Originally published October 3, 2014

I recently had a free day in Paris and talked my husband Ed into accompanying me to visit the Chateau de Malmaison in the town of Rueil-Malmaison, about seven miles outside the city.
Josephine’s portraits in the Emperor’s Apartment

Josephine in 1806, by Henri-Francois Riesener
Josephine purchased the chateau (built in the 17thCentury) in 1799 and used it as her retreat from the rigors of life as the eventual Empress of France in the Tuileries Palace. In this charming country house, she could cultivate her roses and enjoy peaceful solitude or host intimate soirees and picnics with chosen guests.

The Entrance Hall

Josephine was born on the Caribbean island of Martinique, June 23, 1763, named Marie-Joseph-Rose de Tascher de la Pagerie.  She grew up among the sugar plantation society on the island   At age seventeen, she went to Paris for an arranged marriage to Count Alexandre de Beauharnais. With him she had two children, a son, Eugene de Beauharnais  (1781-1824) and a daughter, Hortense (1783-1837).  Imprisoned during the Revolution, the Count was guillotined in 1794, but Josephine was released.

The Billiard Room

When she met the young officer Napoleon Bonaparte (1769-1821), he fell madly in love with her. Until he renamed her Josephine, she was known as Rose. They married in 1796. In December 1804, in the Cathedral of Notre Dame, Paris, Napoleon crowned himself Emperor and Josephine Empress of France, in the presence of the Court and the Pope.

Le Salon Doré

Unable to bear any more children, Josephine reluctantly agreed to separation and divorce.  In December 1809, she moved permanently to Malmaison.  

The Music Room

Josephine’s Harp and Pianoforte
Napoleon married Marie Louise, daughter of Austrian Emperor Francis I, and a year later, in 1811, his only legitimate child was born. He was named Napoleon, designated the King of Rome. [This unfortunate young man, so greatly anticipated, died in his early 20’s.]

Dining Room

In April, 1814, Napoleon abdicated, turning Paris over to the Allied Powers of Europe and Britain, and going into exile on Elba. In May of 1814, Josephine died at Malmaison, of pneumonia, which developed from a cold she caught while walking in her garden with the Russian Tsar Alexander, one of the victorious allies in the first defeat of Napoleon.

La Salle du Conseil (Council Room)
Portrait of Thomas Jefferson, in the Council Room
Napoleon, though not always faithful to Josephine, remained attached to her for the rest of his life, even through his divorce and re-marriage. After her death and before his final exile to St. Helena, Napoleon returned to Malmaison for a farewell visit.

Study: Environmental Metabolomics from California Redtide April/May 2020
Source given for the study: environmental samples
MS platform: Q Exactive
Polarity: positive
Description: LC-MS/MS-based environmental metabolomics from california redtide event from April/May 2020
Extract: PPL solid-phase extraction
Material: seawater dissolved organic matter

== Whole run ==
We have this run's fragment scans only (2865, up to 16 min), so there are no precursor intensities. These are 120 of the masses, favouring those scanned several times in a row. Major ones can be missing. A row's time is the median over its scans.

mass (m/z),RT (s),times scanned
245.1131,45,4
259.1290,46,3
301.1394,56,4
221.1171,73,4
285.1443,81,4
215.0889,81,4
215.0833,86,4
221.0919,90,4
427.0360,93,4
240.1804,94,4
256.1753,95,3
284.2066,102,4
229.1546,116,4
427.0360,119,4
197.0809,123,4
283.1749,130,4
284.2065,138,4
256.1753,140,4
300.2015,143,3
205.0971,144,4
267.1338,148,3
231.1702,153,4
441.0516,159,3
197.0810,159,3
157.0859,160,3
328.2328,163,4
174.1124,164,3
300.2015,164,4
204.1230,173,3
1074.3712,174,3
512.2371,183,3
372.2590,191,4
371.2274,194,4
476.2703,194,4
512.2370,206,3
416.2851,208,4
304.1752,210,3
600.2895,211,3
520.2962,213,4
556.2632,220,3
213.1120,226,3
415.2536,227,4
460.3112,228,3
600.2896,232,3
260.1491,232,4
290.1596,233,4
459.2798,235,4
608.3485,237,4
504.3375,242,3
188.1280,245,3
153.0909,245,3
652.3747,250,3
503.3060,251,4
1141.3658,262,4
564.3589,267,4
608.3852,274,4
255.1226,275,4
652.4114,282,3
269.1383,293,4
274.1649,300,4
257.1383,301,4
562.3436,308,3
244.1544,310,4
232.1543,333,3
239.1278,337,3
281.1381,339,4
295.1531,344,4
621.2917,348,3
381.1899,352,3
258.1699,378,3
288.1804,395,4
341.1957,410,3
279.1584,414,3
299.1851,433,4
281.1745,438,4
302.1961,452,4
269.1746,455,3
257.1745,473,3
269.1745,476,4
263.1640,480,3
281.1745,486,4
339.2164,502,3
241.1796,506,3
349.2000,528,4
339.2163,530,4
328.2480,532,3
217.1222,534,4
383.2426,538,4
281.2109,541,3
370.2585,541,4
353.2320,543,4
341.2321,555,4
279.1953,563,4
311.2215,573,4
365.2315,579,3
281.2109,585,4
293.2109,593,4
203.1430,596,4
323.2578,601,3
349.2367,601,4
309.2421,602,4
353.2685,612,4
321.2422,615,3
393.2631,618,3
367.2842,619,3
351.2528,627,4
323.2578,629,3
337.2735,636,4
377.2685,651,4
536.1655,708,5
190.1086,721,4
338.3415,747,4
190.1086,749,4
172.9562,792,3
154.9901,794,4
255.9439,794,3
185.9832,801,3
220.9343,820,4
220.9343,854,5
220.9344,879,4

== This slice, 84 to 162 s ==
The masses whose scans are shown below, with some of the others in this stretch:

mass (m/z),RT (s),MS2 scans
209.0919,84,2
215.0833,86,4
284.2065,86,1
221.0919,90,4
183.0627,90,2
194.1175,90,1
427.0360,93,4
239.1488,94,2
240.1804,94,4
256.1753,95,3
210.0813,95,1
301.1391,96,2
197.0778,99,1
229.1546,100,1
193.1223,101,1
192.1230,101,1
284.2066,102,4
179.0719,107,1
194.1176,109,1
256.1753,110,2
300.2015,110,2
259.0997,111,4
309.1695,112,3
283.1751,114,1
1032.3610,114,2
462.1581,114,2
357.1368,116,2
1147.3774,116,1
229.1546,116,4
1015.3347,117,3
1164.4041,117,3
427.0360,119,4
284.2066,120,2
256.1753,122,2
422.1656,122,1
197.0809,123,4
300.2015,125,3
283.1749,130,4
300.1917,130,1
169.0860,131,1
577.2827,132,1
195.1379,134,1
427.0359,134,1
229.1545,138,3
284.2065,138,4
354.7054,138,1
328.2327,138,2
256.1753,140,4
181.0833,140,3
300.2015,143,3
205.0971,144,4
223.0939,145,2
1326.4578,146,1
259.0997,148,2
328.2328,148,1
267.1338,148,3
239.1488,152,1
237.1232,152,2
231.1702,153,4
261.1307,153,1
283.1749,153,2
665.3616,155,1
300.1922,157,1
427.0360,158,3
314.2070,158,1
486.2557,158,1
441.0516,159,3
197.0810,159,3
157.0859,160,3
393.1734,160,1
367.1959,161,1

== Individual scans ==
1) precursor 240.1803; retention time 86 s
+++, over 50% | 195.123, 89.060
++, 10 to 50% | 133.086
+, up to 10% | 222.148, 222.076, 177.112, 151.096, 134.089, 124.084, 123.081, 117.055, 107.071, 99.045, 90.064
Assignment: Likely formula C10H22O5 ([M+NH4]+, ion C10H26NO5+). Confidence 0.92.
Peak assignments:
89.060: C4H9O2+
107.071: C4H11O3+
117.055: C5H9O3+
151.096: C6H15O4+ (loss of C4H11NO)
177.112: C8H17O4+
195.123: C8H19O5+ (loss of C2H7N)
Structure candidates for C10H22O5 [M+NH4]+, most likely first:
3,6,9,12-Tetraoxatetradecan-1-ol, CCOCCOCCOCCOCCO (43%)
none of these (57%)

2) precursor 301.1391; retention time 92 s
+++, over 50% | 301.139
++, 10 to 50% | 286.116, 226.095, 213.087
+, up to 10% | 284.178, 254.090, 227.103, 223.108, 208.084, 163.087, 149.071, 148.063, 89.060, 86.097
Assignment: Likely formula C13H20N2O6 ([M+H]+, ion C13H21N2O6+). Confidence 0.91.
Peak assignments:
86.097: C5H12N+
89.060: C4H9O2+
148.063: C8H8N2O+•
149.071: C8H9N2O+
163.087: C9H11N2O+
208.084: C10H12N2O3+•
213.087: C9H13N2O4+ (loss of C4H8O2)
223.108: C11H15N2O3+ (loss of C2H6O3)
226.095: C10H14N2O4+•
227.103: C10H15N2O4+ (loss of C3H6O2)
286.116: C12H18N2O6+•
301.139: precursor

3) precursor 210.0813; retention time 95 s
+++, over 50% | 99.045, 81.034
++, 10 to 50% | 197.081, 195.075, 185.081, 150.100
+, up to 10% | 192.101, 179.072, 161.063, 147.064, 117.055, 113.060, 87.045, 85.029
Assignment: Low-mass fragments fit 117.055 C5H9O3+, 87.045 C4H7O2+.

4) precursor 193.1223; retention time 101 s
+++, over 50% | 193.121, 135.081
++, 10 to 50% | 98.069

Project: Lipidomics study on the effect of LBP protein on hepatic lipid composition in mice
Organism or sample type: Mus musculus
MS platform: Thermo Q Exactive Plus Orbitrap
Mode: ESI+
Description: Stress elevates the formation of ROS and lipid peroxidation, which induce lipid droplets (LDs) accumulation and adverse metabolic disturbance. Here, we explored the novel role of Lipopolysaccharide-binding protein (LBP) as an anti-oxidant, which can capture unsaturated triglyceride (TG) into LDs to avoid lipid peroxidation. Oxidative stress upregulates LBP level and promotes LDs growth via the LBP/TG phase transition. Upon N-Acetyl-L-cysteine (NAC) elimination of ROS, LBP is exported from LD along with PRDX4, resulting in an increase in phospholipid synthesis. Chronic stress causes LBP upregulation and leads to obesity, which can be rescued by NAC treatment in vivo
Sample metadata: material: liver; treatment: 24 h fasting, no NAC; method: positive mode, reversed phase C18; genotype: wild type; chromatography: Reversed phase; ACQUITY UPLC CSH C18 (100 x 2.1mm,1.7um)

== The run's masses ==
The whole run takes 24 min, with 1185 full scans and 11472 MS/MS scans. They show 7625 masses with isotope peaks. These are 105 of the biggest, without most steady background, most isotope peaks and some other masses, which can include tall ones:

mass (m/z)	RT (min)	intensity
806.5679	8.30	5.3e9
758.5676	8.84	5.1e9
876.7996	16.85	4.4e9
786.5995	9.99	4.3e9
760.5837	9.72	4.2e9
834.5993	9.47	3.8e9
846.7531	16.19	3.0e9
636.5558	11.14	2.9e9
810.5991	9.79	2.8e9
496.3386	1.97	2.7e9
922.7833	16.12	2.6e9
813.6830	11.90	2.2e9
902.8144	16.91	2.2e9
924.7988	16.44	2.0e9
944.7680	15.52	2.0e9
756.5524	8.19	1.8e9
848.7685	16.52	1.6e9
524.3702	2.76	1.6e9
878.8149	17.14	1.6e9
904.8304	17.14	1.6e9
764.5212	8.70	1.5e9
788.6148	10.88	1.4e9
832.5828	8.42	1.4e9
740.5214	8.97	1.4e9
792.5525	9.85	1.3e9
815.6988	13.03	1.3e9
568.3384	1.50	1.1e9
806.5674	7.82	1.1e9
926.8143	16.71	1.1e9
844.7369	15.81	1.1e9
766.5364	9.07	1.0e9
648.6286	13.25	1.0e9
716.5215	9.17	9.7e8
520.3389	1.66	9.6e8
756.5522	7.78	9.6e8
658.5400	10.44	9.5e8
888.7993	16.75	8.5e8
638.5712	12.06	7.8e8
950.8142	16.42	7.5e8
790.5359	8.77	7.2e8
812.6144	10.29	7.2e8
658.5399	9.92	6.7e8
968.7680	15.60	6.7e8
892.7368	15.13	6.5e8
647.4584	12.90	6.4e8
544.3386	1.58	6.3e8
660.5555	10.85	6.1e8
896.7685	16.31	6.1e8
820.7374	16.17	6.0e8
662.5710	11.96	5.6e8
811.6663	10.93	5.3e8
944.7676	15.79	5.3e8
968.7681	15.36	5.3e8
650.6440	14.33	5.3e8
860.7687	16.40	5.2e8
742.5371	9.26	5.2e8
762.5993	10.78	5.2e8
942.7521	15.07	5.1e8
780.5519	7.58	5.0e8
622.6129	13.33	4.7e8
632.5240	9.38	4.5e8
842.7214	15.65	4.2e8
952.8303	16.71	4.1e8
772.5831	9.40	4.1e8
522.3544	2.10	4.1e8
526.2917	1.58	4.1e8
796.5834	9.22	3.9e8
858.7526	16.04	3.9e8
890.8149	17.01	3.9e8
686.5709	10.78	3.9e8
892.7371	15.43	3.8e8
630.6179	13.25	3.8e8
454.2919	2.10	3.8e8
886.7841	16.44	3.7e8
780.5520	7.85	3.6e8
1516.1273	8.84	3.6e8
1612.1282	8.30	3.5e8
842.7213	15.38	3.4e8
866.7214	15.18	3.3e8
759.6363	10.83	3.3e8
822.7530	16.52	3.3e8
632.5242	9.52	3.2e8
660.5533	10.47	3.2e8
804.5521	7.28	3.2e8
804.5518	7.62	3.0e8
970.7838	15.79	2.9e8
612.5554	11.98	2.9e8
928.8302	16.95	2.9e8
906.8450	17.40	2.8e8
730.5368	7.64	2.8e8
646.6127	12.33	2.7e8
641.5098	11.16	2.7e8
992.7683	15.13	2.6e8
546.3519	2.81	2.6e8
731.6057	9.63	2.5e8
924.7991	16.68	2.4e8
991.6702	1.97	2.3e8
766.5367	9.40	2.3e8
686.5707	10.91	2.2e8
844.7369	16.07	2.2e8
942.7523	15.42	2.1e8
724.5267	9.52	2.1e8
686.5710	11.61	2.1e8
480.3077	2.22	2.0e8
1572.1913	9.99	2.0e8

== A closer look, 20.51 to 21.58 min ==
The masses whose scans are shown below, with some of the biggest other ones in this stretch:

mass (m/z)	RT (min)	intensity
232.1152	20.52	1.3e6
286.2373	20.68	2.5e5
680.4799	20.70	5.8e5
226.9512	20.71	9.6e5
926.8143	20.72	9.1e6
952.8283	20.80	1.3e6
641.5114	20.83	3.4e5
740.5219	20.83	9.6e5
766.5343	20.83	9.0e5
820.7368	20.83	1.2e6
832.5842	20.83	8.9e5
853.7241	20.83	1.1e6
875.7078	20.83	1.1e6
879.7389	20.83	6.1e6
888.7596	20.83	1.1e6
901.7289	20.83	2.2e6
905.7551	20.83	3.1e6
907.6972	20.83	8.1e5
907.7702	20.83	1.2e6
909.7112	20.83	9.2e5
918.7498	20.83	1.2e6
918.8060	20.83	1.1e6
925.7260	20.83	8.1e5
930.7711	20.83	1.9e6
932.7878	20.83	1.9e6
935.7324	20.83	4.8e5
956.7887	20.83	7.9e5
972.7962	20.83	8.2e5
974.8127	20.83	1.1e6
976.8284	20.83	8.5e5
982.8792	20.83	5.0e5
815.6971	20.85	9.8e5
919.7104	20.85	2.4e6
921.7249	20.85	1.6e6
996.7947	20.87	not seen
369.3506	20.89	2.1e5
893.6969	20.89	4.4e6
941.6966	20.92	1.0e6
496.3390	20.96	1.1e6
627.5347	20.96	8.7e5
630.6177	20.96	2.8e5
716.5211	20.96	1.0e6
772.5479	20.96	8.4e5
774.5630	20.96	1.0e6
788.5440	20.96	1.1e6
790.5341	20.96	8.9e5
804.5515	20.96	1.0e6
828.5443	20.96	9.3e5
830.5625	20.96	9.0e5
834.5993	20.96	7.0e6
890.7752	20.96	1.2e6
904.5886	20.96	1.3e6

La Bibliothéque (The Library)

By her first husband, Josephine was the grandmother of Napoleon III, son of her daughter.  She is also an ancestress of numerous European Royals.

So far, all my pictures were taken in rooms on the ground floor of the house, all with doors opening into the gardens. Upstairs were the private chambers of Napoleon and Josephine each with their own apartments, i.e. suites of rooms.

two angles on Le Salon de l’Empereur

La chamber à coucher de l’Empereur

Napoleon’s shaving stand

The two personal apartments are divided by rooms containing treasures the couple accumulated.

Ceremonial Swords
A version of David’s Napoleon Crossing the Great Saint-Bernard Pass

Josephine’s gold table service
The suite of rooms belonging to Josephine begins with a sitting room filled with red velvet  and gilt chairs with white swan armrests, unique in my experience, Not even the Prince Regent had these! I can only assume that he never heard of them.
Three Views of the Frieze Room, named for the Greco-Roman  frieze, also featuring swans 
La chambre à coucher de l’Impératrice
Note the Swan theme continues.
Washstand of Mahogany and Sèvres porcelain
Next to the tented bedroom is another bedroom, known as La chamber ordinaire de l’Impératrice and Le Cabinet a toilette.        

After Josephine’s death, son Eugene lived at Malmaison; later it was sold several times before being presented as a gift to the nation of France by Daniel Iffla (known as Osiris), art enthusiast and philanthropist, whose collections can be seen in a small museum on the chateau’s grounds.

More soon on Malmaison’s gardens.
If you want to visit, allow about 90 minutes each way on the Metro (to La Defense) and by bus. Malmaison is currently closed on Tuesdays.


  1. Beautiful photographs, Vicky! You always take the best photos of historic buildings. I'd love to see Malmaison, but this was a great substitute for actually being there. Josephine is one of the most fascinating women in history, in my opinion.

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